Karin Haugrud, columnist
Do you remember when you were young and you and your friends would laugh and laugh until your belly would ache and tears would stream from your eyes? Every laugh was contagious; it seemed like the more you tried to stop your laughing, the harder you laughed. When was the last time you laughed like that?
Complaints of sleep troubles are especially common among the older adults. One out of every two seniors suffers from sleep deprivation — and the debilitating and dangerous side effects of daytime drowsiness, according to the Better Sleep Council. Myths about sleep and seniors are masking a serious health problem. Contrary to common belief, aging does not cause sleep problems. Nor do seniors need less sleep as they grow older. These untrue but prevalent myths may result in a society that ignores seniors' sleep deprivation and its harmful effects.
Millions of people suffer from aches and pains in the joints. Arthritis affects people in all age groups. It is one of our most prevalent chronic health problems. As the baby boom generation grows older, the number of arthritis sufferers will grow. There are over 100 different forms of arthritis and many different symptoms and treatments. Arthritis causes pain and loss of movement. It can affect joints in any part of the body. Arthritis is usually chronic, meaning it can occur over a long period of time. The more serious forms can cause swelling, warmth, redness, and pain.
Sometimes when people feel sad, they say they are "depressed." But depression is more than just feeling sad. Sleeping problems, persistent sadness, forgetfulness, withdrawing from friends-all these behaviors and feelings are often accepted behaviors for older adults. But for many people age 65 and over, these responses are not a result of the normal aging process, nor are they signs of senility. They are symptoms of a common emotional illness called depression.
Don't forget...Medicare beneficiaries can sign up for, or change prescription drug plans from Oct. 15 until Dec. 7 of this year. Plans may have different costs and benefits from year to year, thus it is advisable for all beneficiaries to consider their options and make the best choice they can for the coming year. The change will take effect on January 1 as long as the plan receives your request by Dec. 7.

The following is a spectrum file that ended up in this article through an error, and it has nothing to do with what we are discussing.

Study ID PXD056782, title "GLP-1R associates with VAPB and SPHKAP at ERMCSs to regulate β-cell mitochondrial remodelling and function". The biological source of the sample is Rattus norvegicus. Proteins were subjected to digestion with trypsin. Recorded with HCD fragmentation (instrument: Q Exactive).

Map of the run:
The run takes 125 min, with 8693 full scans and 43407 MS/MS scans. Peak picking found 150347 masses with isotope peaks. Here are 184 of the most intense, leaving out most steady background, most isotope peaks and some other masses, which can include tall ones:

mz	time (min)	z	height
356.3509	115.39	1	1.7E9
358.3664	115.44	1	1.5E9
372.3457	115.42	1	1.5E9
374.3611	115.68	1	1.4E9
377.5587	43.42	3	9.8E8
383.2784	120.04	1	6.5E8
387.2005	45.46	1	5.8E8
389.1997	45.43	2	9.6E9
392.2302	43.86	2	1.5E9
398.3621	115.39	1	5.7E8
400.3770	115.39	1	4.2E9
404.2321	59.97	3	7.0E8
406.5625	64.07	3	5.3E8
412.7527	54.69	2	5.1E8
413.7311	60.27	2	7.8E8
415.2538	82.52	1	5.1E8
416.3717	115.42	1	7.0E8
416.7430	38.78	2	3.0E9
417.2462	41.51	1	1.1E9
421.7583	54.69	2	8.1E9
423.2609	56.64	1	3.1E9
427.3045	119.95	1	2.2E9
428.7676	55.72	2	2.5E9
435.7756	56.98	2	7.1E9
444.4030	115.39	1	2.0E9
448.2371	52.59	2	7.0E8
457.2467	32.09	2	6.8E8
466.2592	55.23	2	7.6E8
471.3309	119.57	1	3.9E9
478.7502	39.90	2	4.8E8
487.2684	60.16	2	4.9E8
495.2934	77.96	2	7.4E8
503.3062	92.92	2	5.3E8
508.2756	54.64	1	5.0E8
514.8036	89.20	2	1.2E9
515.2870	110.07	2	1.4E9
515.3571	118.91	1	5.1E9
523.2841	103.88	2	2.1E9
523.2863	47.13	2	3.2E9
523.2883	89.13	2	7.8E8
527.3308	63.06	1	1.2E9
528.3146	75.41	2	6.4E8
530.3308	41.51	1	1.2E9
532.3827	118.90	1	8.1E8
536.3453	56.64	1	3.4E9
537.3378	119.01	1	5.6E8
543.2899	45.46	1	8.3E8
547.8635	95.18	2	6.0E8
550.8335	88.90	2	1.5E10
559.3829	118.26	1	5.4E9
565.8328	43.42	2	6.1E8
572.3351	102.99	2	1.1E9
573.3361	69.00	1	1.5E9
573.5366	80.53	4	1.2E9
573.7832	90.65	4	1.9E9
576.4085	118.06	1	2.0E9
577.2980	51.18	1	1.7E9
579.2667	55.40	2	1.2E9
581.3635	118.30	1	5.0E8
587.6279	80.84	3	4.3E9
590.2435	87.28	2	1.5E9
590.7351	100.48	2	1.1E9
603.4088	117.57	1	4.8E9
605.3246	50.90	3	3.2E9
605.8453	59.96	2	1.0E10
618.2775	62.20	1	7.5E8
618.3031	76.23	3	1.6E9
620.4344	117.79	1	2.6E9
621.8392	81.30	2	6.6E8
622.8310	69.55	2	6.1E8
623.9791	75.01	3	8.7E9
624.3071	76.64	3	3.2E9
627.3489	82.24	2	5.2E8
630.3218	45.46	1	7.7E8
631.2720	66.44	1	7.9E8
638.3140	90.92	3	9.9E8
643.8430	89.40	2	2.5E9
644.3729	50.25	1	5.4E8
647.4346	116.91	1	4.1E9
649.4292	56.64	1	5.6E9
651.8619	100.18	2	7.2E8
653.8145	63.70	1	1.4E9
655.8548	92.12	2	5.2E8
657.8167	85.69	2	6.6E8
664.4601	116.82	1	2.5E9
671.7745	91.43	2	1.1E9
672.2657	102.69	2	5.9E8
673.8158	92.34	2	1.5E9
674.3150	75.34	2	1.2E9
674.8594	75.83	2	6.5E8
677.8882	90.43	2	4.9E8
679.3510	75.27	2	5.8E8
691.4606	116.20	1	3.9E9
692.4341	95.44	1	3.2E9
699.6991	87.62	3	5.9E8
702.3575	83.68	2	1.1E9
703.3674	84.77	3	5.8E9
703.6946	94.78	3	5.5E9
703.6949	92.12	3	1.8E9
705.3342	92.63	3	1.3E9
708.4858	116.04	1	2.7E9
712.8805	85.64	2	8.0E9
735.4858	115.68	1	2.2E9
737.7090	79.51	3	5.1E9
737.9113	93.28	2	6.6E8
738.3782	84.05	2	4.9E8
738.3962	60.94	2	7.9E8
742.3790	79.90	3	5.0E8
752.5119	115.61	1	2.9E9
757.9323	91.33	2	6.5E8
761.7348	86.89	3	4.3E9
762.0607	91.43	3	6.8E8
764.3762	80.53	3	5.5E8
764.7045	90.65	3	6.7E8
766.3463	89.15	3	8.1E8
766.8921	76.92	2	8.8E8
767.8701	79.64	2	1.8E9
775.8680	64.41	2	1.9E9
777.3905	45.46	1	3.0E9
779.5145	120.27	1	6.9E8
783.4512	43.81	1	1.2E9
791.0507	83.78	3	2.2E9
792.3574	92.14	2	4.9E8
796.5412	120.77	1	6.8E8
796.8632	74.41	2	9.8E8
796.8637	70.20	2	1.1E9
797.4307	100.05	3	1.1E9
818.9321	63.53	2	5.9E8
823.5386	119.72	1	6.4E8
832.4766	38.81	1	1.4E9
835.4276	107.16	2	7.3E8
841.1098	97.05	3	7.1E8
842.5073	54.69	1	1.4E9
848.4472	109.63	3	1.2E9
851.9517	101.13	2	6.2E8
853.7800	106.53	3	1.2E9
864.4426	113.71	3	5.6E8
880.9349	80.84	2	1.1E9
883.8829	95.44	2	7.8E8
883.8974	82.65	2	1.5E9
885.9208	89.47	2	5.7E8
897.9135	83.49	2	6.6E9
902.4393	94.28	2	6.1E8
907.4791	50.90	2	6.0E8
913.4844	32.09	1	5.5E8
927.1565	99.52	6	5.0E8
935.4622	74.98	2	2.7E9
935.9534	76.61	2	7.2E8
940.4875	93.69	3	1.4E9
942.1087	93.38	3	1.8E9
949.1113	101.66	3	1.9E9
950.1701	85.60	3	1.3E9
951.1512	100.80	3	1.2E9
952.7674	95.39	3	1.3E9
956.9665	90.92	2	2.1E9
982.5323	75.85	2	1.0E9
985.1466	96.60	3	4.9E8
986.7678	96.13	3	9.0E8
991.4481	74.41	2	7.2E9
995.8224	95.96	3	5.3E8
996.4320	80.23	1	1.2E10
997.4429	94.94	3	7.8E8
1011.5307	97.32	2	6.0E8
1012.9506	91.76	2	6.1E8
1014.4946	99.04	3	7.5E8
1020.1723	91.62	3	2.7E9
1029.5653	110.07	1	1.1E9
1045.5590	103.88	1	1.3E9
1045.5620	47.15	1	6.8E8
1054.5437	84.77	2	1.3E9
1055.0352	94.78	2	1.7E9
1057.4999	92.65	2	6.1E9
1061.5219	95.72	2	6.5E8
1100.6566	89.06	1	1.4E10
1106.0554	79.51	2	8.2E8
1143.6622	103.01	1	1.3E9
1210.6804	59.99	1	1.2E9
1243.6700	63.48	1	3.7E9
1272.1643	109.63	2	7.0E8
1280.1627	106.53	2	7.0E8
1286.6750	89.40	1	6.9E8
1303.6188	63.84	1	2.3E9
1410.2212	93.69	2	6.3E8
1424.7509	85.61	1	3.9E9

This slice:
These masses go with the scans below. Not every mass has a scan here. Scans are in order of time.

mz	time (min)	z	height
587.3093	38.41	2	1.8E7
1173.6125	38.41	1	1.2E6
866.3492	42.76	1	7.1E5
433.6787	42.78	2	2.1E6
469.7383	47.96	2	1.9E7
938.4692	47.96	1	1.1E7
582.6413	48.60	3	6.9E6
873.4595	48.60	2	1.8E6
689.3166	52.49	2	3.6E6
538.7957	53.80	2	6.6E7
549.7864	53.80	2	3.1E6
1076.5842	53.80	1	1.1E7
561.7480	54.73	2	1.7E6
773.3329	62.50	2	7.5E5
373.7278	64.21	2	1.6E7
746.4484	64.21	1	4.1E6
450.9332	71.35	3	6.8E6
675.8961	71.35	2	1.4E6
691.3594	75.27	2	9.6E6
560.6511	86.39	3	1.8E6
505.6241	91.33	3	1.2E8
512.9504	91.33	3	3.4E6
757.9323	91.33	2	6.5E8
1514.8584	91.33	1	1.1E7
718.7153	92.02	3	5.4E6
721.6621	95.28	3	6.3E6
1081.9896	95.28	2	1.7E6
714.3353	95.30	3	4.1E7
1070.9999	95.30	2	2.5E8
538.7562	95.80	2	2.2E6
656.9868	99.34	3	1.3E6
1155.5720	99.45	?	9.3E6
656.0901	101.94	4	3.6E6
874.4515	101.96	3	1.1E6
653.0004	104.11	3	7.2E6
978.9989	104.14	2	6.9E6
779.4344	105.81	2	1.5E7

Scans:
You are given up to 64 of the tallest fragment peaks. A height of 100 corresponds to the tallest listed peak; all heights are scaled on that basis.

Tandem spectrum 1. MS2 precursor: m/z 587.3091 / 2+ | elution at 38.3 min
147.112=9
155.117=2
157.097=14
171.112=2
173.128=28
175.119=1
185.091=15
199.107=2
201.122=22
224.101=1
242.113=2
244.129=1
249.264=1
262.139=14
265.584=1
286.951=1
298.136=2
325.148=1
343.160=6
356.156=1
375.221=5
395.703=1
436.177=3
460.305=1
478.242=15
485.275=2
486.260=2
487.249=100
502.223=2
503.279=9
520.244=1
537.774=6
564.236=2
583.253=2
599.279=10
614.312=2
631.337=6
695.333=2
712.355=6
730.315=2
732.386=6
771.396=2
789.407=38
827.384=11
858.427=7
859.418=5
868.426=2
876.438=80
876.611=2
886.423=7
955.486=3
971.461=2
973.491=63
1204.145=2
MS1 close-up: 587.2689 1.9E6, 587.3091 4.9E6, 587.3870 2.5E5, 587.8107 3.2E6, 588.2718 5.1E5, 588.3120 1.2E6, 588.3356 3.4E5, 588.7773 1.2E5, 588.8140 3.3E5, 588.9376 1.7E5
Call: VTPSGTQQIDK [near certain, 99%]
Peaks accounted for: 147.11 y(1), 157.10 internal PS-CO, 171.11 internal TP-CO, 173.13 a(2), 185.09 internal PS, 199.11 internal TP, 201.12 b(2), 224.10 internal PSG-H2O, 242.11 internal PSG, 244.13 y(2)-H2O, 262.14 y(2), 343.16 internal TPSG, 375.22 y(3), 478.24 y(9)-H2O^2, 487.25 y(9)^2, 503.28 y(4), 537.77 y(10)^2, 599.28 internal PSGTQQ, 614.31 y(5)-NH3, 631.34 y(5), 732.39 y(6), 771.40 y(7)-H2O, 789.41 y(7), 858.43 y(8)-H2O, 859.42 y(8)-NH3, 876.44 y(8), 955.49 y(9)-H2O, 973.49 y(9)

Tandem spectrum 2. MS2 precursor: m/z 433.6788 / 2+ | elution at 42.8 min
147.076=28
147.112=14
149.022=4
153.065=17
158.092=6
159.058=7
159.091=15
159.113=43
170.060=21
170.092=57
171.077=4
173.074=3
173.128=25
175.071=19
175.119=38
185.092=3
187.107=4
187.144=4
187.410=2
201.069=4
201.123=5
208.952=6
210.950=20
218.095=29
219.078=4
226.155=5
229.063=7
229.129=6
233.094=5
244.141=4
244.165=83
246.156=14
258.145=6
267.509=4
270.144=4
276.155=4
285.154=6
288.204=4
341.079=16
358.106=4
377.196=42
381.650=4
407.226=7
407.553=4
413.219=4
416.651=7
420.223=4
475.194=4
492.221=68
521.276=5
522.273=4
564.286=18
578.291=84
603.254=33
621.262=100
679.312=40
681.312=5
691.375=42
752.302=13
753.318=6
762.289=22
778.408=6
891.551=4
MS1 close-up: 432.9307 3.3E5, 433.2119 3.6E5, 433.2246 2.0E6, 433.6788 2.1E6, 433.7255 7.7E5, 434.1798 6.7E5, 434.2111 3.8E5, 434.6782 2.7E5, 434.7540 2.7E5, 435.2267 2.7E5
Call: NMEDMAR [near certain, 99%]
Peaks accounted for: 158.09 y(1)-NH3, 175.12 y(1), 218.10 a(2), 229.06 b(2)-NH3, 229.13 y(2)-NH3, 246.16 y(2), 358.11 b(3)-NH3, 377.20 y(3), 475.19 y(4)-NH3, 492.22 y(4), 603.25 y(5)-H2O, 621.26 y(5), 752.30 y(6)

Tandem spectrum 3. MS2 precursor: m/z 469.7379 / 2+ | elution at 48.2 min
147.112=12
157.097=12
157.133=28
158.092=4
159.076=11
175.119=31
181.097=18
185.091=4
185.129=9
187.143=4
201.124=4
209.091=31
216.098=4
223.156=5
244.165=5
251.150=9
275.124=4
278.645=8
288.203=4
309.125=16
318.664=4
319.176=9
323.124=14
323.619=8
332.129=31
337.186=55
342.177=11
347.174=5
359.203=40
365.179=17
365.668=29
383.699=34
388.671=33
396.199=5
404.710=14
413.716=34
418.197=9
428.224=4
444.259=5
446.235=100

Your dad lives in another state and is recovering from a broken hip. You hear from his neighbor that despite his cheery "everything is just fine" attitude, he is unable to keep the house clean or do laundry. Or maybe you live across the country and worry about your aging parents. Are they still safe living in their own home?
The time may come when part-time help won't do; when your parents' home is unsafe, or they are lonely, or far from their support network, or need round-the-clock help at home. Unless they are quite well off, and can afford to hire full time help, it may be time for a different housing option.
When Older Americans Month was established in 1963, only 17 million living Americans had reached their 65th birthday. About a third of older Americans lived in poverty and there were few programs to meet their needs. Interest in older Americans and their concerns was growing. A meeting in April 1963 between President John F. Kennedy and members of the National Council of Senior Citizens led to designating May as "Senior Citizens Month," the prelude to "Older Americans Month."
April is National Stress Awareness Month, which means it's time to put some extra focus on the role stress plays in our lives. No one is immune to stress — and science shows that how we react to it matters. Lots of research has come out in the past year alone, illustrating how our dealings with stress — whether it's how long we ruminate over a problem, or how exactly we react to a stressful event — can affect our health. And not only that, new studies are also coming out showing the effect stress has on our physical health.
People are living longer than ever before. Advances in medicine, nutritional awareness, and improved exercise habits have contributed to the rapid growth of the 65-plus age group. By the year 2030, there will be more people over age 65 than under age 18.